She moved to the teenaged playground of Nickelodeon in Unfabulous, and would later return to the network for recurring episodes of Big Time Rush and the fantastical The Troop. She then moved on to The CW, portraying a fan-favorite blood-sucker on The Vampire Diaries and the ailing Julia Yeung on Star-Crossed. She’s also made appearances on the big screen in Bratz: The Movie and The Social Network.
“It’s always thrilling for me with all these new characters,” says Jow, enthusiastically. “It’s different [each time], meeting a new group of people, working with new things and at new places. It feeds this desire inside of me. When you know you’re doing what you’re supposed to be doing, it just works, you know?”
Linda Park, who is Korean American in the comic book, will be Jow’s second explicit Asian American role. In Big Time Rush, she is introduced as having a Caucasian mother and Asian American father. Other than that, most of her roles never dwelled on her character’s ethnicity beyond her appearance and maybe her character’s last name. When asked about how her ethnicity and identity has played into her experience in Hollywood, Jow, whose father is Chinese American and mother is of mixed Cherokee heritage, takes a beat to think before answering. “I think everyone has their own struggles in acting, in that way, because sometimes when people are casting, they’re very specific with what they want,” she says. “Sometimes you feel like you’re missing out on something because you look a certain way or you’re not old enough or you’re not pretty enough. Everyone will feel that at some point in the acting business. I’m hoping to be part of the movement of breaking stereotypes, because we’re in 2015. We have an African American president, the world is changing, the look of the world is changing. I can’t wait until TV completely reflects that. So I’m excited about [people] like Shonda Rhimes and the shows that she’s doing and helping that movement along. I’m hoping to be a part of that.”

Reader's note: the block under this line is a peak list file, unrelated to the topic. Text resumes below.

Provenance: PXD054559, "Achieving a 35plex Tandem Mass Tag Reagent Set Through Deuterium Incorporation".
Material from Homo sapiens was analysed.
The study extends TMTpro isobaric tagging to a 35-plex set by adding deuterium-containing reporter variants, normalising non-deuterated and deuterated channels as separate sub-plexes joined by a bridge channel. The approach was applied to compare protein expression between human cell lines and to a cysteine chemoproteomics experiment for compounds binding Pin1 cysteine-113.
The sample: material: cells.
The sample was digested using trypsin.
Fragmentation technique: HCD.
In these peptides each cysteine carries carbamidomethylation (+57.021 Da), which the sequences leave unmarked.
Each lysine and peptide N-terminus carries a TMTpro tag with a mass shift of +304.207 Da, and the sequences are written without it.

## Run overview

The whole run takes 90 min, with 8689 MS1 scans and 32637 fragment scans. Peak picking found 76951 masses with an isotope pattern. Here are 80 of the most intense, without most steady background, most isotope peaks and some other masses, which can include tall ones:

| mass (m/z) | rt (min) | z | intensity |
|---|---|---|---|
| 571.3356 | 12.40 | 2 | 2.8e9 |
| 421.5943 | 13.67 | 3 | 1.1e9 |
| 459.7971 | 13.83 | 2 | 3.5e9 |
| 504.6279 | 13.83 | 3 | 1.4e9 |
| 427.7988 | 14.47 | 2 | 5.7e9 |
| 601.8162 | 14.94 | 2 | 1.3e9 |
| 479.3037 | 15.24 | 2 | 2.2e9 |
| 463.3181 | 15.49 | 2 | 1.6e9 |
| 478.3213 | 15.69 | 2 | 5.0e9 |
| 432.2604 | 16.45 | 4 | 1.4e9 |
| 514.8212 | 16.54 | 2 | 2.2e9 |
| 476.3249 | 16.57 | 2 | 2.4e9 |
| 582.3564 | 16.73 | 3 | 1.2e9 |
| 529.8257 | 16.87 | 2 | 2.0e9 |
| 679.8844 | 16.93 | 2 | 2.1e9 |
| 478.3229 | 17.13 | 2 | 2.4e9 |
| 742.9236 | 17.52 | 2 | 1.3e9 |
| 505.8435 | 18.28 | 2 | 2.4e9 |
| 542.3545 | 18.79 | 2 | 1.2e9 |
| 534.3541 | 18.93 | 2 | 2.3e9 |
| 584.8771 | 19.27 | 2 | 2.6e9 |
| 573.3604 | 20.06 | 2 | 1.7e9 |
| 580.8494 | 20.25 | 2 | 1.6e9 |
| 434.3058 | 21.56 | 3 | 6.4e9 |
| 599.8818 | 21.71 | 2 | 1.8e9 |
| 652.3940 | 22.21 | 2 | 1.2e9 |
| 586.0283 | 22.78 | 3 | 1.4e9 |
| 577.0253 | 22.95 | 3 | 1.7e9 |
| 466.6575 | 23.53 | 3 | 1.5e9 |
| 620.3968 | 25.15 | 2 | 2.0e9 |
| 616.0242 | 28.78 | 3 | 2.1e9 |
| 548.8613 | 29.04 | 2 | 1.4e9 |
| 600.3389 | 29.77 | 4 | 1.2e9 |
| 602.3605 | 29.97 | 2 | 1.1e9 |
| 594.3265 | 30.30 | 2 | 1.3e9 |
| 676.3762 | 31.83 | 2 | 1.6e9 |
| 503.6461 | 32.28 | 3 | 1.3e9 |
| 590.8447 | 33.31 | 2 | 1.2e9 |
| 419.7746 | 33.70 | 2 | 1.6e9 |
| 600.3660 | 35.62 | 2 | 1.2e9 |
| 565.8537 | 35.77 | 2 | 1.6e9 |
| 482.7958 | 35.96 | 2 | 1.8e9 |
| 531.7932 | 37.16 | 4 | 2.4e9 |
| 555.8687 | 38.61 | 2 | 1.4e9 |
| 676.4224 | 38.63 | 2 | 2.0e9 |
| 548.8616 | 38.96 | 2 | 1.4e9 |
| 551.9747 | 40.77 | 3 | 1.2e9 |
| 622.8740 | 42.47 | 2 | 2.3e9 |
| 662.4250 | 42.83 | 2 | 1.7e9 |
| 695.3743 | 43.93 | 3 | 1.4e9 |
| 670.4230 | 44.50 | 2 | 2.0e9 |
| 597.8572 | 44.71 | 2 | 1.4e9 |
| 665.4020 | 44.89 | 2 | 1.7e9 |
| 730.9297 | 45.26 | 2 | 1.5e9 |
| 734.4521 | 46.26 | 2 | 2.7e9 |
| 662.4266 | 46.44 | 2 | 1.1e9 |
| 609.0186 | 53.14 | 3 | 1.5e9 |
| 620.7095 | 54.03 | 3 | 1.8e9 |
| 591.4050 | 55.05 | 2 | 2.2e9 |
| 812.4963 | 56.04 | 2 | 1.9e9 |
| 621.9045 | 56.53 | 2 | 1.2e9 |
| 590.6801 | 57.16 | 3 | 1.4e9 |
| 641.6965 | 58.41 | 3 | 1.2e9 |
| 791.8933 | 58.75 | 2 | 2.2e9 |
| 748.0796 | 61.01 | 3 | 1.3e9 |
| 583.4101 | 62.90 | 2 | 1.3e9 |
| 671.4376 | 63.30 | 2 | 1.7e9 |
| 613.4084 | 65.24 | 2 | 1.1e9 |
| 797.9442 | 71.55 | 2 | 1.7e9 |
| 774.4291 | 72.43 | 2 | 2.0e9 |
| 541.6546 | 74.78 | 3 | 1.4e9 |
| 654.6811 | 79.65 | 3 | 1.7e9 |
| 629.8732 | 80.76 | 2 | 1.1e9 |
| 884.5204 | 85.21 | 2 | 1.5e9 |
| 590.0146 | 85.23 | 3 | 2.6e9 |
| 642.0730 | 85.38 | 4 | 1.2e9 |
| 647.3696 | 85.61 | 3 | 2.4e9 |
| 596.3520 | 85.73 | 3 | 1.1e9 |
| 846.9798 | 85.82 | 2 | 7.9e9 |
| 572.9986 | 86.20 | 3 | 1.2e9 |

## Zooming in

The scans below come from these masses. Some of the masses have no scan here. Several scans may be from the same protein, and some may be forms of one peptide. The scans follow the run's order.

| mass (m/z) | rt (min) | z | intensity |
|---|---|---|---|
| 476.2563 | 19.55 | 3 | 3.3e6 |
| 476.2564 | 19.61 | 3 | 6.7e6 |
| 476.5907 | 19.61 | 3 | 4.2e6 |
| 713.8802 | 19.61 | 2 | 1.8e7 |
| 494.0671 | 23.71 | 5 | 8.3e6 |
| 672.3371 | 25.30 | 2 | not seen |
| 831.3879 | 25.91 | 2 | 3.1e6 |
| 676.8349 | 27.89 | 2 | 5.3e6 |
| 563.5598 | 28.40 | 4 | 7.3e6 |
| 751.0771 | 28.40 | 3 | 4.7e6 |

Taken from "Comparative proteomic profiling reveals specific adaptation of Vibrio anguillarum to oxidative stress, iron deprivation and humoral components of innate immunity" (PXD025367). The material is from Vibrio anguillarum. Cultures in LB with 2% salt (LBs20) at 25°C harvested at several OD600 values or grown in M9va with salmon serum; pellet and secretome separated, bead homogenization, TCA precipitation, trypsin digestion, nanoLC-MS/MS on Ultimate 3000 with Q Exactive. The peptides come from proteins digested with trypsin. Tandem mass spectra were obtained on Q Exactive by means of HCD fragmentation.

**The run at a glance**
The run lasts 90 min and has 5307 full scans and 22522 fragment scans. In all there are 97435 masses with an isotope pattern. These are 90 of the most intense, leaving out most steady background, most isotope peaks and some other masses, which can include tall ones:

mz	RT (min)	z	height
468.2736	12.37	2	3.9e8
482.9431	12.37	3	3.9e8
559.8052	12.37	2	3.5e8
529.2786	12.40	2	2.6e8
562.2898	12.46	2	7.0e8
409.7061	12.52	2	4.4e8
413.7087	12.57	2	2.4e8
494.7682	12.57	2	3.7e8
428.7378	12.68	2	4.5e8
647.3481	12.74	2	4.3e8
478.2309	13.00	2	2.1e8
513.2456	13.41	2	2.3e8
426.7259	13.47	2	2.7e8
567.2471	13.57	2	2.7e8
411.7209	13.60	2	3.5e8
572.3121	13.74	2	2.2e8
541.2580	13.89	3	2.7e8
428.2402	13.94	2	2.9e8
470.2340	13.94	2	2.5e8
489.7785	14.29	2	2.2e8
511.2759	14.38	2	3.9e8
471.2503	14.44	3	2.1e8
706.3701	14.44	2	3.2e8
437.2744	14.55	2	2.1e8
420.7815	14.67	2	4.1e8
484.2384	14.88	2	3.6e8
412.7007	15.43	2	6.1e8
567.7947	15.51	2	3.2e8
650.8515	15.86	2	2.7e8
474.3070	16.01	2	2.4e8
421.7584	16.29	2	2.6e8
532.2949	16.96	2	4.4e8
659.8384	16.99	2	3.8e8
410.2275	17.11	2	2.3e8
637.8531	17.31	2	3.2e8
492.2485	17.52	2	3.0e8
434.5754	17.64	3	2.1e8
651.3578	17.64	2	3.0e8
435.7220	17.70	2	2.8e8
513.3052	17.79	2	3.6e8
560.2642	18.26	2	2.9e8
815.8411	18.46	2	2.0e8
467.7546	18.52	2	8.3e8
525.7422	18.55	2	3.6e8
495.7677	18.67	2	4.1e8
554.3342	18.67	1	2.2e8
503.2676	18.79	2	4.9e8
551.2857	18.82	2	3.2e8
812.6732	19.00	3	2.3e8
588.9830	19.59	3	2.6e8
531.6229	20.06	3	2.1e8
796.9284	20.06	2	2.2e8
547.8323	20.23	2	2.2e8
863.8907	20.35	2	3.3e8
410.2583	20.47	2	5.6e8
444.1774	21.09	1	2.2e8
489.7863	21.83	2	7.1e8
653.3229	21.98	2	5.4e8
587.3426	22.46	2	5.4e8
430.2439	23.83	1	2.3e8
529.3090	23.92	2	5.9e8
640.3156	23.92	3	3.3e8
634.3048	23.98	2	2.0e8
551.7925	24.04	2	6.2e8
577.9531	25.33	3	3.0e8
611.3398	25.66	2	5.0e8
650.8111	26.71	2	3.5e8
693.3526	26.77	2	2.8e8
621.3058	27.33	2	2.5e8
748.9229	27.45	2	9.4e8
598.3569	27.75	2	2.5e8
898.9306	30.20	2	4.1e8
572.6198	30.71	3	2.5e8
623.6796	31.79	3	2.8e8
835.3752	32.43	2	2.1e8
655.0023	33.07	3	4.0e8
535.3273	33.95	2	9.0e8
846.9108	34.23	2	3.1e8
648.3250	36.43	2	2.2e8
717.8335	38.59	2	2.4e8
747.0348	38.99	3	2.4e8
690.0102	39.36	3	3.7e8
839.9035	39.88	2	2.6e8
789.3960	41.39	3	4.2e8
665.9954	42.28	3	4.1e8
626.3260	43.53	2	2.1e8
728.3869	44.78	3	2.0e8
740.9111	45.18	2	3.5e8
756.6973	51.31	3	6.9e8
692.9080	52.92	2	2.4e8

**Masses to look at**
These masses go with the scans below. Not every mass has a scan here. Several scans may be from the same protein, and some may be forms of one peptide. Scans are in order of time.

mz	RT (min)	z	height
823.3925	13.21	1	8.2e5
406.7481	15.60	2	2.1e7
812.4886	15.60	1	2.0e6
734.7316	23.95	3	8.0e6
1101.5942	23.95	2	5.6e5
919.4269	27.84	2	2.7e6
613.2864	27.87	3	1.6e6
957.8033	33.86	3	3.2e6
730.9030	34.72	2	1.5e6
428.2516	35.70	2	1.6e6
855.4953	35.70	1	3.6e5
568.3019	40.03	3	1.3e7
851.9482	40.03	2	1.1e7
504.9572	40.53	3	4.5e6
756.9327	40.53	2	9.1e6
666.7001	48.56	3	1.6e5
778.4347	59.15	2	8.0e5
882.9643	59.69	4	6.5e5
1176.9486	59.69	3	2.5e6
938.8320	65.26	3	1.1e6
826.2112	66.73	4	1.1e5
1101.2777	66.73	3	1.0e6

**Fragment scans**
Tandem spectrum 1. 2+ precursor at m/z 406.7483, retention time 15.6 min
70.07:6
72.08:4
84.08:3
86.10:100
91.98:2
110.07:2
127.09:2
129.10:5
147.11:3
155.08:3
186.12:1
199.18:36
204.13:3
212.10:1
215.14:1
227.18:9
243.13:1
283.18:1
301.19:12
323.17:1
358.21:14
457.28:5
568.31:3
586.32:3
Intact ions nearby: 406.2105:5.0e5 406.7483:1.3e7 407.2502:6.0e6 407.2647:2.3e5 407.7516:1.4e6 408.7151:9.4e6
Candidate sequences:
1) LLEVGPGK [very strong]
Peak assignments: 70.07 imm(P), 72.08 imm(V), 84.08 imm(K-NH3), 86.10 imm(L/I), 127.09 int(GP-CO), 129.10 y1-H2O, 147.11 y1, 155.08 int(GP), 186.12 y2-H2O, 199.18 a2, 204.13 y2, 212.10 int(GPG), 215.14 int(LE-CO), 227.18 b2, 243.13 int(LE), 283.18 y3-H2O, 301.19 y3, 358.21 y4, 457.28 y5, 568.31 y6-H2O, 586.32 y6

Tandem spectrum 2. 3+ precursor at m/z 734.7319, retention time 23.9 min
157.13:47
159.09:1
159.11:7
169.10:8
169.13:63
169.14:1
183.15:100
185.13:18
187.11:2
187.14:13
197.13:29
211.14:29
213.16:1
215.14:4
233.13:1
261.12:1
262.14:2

And like Rhimes, the creator of series like Grey’s Anatomy and Scandal, Jow is all about female camaraderie and the importance of support and strong friendships among women within the entertainment industry. Already, she’s bonded with co-star Candice Patton, who plays Iris on The Flash. “I love strong women in the business who stay classy, women like [Meryl Streep] who aren’t afraid to take risks,” says Jow. “Life’s too short to have envy and jealousy, especially between women. We all need to lift each other up.”
Though Linda’s four-episode arc will be it for season one, Jow’s hoping the character will make an appearance in the second season, due out in the fall. Meanwhile, Jow has been singing — her first love — and writing songs. “I’m [doing] local shows in L.A., and it’s really exciting. I’m hoping that grows gracefully; I’m not trying to take over the world overnight,” she says, laughing. “I’ve tried to make music in the past. But I feel that, in my 20s, I know myself better and I’m more confident in who I am, in what I have to offer to people, as well as in my voice. So I’ve been writing a lot more and really trying to find that right sound. And when I do, I’m sure social media will be first to know, so be on the lookout for that.”
The Flash airs Tuesdays at 8 p.m. on The CW.
STORY BY JASMINE LEE
PHOTOS BY ADAM HENDERSHOTT
This story was originally published in our Spring 2015 issue. Get your copy here.